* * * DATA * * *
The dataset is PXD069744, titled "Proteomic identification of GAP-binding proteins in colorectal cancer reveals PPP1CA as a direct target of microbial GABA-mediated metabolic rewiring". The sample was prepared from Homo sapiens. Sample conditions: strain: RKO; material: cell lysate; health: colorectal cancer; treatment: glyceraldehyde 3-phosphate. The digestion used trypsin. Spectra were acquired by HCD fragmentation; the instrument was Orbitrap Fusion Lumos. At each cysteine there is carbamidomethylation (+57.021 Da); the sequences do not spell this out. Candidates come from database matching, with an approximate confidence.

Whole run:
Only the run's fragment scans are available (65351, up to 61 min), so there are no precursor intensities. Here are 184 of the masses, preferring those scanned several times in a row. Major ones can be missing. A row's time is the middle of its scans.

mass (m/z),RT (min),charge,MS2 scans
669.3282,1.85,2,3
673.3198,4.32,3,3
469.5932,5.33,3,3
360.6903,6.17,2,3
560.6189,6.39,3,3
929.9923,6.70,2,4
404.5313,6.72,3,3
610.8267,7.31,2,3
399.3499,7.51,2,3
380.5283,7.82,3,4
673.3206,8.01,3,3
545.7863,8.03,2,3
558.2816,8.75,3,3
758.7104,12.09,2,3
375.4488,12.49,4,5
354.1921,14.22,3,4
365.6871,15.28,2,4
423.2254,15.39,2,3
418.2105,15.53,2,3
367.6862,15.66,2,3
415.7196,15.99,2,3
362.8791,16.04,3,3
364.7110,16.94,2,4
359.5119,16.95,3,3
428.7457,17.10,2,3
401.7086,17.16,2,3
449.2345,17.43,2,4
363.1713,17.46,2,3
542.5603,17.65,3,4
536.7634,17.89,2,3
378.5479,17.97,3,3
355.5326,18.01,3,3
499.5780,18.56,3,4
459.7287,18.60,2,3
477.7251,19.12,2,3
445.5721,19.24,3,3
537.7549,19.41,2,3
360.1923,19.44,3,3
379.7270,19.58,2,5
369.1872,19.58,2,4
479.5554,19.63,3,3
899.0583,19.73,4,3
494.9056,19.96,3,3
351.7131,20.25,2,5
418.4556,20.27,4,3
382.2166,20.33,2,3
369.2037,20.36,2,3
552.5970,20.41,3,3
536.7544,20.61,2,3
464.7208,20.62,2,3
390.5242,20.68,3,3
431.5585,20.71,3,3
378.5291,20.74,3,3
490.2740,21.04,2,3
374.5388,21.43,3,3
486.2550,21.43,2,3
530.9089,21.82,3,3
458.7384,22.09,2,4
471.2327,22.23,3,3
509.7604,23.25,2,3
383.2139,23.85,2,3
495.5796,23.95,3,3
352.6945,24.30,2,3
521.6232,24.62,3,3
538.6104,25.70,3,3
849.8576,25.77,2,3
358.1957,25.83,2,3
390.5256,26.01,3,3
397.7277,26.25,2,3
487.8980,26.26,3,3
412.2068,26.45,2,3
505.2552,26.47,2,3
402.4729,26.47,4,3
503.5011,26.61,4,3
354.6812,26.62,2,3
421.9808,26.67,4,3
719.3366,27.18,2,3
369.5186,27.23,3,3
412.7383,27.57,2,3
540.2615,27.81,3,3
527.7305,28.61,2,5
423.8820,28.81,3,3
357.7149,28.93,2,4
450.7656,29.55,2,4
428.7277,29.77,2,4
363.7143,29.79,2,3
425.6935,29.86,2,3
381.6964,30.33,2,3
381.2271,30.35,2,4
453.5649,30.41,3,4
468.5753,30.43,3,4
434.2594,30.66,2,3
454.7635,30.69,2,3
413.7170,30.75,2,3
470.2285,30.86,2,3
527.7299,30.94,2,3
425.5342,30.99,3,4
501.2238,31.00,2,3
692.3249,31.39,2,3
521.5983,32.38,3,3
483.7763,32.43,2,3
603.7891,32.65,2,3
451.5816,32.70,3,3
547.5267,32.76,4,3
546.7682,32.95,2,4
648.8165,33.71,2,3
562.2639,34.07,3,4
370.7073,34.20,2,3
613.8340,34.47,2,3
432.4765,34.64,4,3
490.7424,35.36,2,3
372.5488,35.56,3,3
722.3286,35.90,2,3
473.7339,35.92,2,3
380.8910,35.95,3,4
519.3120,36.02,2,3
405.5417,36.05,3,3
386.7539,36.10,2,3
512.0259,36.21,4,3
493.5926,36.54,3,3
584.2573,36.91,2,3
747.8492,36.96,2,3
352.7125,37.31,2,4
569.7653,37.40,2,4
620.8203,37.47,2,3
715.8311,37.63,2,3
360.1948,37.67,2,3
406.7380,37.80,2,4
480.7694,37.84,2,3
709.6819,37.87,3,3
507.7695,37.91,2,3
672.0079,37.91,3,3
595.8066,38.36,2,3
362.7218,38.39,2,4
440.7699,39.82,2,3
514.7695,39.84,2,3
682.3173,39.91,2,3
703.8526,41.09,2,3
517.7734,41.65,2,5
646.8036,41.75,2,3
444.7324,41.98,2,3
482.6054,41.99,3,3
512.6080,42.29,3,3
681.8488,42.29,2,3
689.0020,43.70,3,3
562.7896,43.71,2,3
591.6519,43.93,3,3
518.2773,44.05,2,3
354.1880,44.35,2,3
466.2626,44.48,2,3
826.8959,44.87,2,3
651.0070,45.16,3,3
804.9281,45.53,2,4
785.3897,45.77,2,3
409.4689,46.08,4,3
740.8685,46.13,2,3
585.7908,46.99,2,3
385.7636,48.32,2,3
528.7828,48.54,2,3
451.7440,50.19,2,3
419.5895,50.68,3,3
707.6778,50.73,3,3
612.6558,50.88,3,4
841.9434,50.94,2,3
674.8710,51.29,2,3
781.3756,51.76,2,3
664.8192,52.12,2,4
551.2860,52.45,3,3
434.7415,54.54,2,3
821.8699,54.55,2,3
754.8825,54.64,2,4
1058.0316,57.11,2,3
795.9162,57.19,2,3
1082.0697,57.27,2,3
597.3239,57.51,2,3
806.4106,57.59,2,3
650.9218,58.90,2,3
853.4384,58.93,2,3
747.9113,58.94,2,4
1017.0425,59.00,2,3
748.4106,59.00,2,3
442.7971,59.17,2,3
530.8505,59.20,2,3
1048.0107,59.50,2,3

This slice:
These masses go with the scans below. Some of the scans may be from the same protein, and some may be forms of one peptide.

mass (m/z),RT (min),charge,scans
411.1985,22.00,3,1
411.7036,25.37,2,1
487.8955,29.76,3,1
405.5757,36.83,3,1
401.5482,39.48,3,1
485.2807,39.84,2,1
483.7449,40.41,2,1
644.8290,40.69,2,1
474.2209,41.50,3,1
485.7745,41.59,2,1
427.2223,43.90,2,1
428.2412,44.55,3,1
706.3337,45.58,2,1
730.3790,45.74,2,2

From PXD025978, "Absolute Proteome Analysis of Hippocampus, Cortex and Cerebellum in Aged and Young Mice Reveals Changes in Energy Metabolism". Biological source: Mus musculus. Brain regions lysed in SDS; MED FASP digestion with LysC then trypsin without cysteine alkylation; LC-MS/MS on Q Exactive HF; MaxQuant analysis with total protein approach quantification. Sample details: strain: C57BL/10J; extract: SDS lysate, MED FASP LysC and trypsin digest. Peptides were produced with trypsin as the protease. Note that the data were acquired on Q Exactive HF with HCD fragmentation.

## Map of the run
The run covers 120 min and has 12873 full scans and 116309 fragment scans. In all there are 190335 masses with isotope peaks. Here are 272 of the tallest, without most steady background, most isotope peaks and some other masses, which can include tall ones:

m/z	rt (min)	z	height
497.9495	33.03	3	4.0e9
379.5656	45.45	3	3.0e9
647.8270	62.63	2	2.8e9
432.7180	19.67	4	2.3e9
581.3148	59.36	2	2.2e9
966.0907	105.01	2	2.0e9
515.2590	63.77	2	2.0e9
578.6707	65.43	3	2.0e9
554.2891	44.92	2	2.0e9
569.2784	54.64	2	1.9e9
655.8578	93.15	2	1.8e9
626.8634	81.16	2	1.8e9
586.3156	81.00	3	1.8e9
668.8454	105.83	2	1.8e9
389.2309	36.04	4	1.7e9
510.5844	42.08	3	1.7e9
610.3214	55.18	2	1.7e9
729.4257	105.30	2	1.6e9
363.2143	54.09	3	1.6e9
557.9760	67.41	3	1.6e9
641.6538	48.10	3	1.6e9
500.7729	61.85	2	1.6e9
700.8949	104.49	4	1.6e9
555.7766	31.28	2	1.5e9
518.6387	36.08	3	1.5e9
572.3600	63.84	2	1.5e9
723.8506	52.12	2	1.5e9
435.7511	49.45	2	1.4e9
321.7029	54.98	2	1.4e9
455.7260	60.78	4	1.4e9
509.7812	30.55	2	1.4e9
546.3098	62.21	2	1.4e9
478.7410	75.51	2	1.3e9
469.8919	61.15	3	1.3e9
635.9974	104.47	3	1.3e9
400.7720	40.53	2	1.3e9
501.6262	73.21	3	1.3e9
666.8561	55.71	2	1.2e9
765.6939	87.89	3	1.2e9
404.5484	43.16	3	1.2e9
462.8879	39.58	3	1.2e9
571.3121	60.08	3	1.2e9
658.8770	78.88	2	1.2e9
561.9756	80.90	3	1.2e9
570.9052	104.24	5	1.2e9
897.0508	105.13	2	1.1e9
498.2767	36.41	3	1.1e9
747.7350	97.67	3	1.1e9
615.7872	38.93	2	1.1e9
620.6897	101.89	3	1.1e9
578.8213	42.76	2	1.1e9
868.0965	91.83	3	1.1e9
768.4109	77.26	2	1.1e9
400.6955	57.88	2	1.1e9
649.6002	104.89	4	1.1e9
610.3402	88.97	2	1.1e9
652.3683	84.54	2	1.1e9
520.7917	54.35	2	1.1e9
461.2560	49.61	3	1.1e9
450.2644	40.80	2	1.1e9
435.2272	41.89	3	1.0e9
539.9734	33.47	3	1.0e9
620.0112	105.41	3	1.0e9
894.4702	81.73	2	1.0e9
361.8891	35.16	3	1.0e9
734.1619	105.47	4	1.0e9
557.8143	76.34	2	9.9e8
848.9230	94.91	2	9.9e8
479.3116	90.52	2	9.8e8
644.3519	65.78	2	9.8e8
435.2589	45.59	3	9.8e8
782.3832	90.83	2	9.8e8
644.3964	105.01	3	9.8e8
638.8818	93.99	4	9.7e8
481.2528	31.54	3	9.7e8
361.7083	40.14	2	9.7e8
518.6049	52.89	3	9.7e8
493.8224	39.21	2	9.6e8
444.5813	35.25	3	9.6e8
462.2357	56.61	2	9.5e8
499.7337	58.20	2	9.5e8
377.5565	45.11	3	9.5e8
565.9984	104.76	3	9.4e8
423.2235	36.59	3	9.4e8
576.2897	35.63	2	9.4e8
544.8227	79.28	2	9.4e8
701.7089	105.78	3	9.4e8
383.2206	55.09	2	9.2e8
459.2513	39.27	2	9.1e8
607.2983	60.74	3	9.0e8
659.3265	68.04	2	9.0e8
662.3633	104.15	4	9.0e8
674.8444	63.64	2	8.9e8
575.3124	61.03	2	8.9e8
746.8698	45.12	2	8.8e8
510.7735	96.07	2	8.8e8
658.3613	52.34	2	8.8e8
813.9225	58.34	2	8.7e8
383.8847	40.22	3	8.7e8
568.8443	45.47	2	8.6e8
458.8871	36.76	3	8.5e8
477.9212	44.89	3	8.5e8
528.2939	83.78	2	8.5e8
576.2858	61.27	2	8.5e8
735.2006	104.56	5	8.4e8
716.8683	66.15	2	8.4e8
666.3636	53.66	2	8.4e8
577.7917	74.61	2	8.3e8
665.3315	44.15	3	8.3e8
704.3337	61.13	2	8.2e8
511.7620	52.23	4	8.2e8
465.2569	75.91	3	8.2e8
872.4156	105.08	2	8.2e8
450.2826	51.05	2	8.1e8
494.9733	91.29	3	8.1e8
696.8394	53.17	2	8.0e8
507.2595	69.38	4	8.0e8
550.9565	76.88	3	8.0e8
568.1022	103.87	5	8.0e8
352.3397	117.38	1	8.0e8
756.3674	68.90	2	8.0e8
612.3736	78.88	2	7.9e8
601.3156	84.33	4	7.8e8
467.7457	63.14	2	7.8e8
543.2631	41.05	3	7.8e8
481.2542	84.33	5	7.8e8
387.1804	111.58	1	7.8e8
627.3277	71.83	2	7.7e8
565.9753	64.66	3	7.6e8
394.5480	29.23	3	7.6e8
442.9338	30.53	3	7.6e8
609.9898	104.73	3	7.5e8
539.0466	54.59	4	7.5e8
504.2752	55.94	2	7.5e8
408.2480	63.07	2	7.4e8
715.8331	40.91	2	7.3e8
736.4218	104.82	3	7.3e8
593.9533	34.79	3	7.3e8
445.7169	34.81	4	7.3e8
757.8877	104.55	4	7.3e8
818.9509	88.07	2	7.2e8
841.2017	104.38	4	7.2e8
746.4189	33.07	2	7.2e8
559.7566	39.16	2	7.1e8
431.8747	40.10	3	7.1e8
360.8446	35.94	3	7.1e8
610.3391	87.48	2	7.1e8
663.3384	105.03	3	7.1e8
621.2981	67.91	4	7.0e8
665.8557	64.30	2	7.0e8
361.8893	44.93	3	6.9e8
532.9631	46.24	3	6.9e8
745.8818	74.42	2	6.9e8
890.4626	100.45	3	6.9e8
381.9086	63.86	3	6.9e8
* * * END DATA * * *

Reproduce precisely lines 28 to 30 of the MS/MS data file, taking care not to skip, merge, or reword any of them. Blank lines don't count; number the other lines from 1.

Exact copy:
359.5119,16.95,3,3
428.7457,17.10,2,3
401.7086,17.16,2,3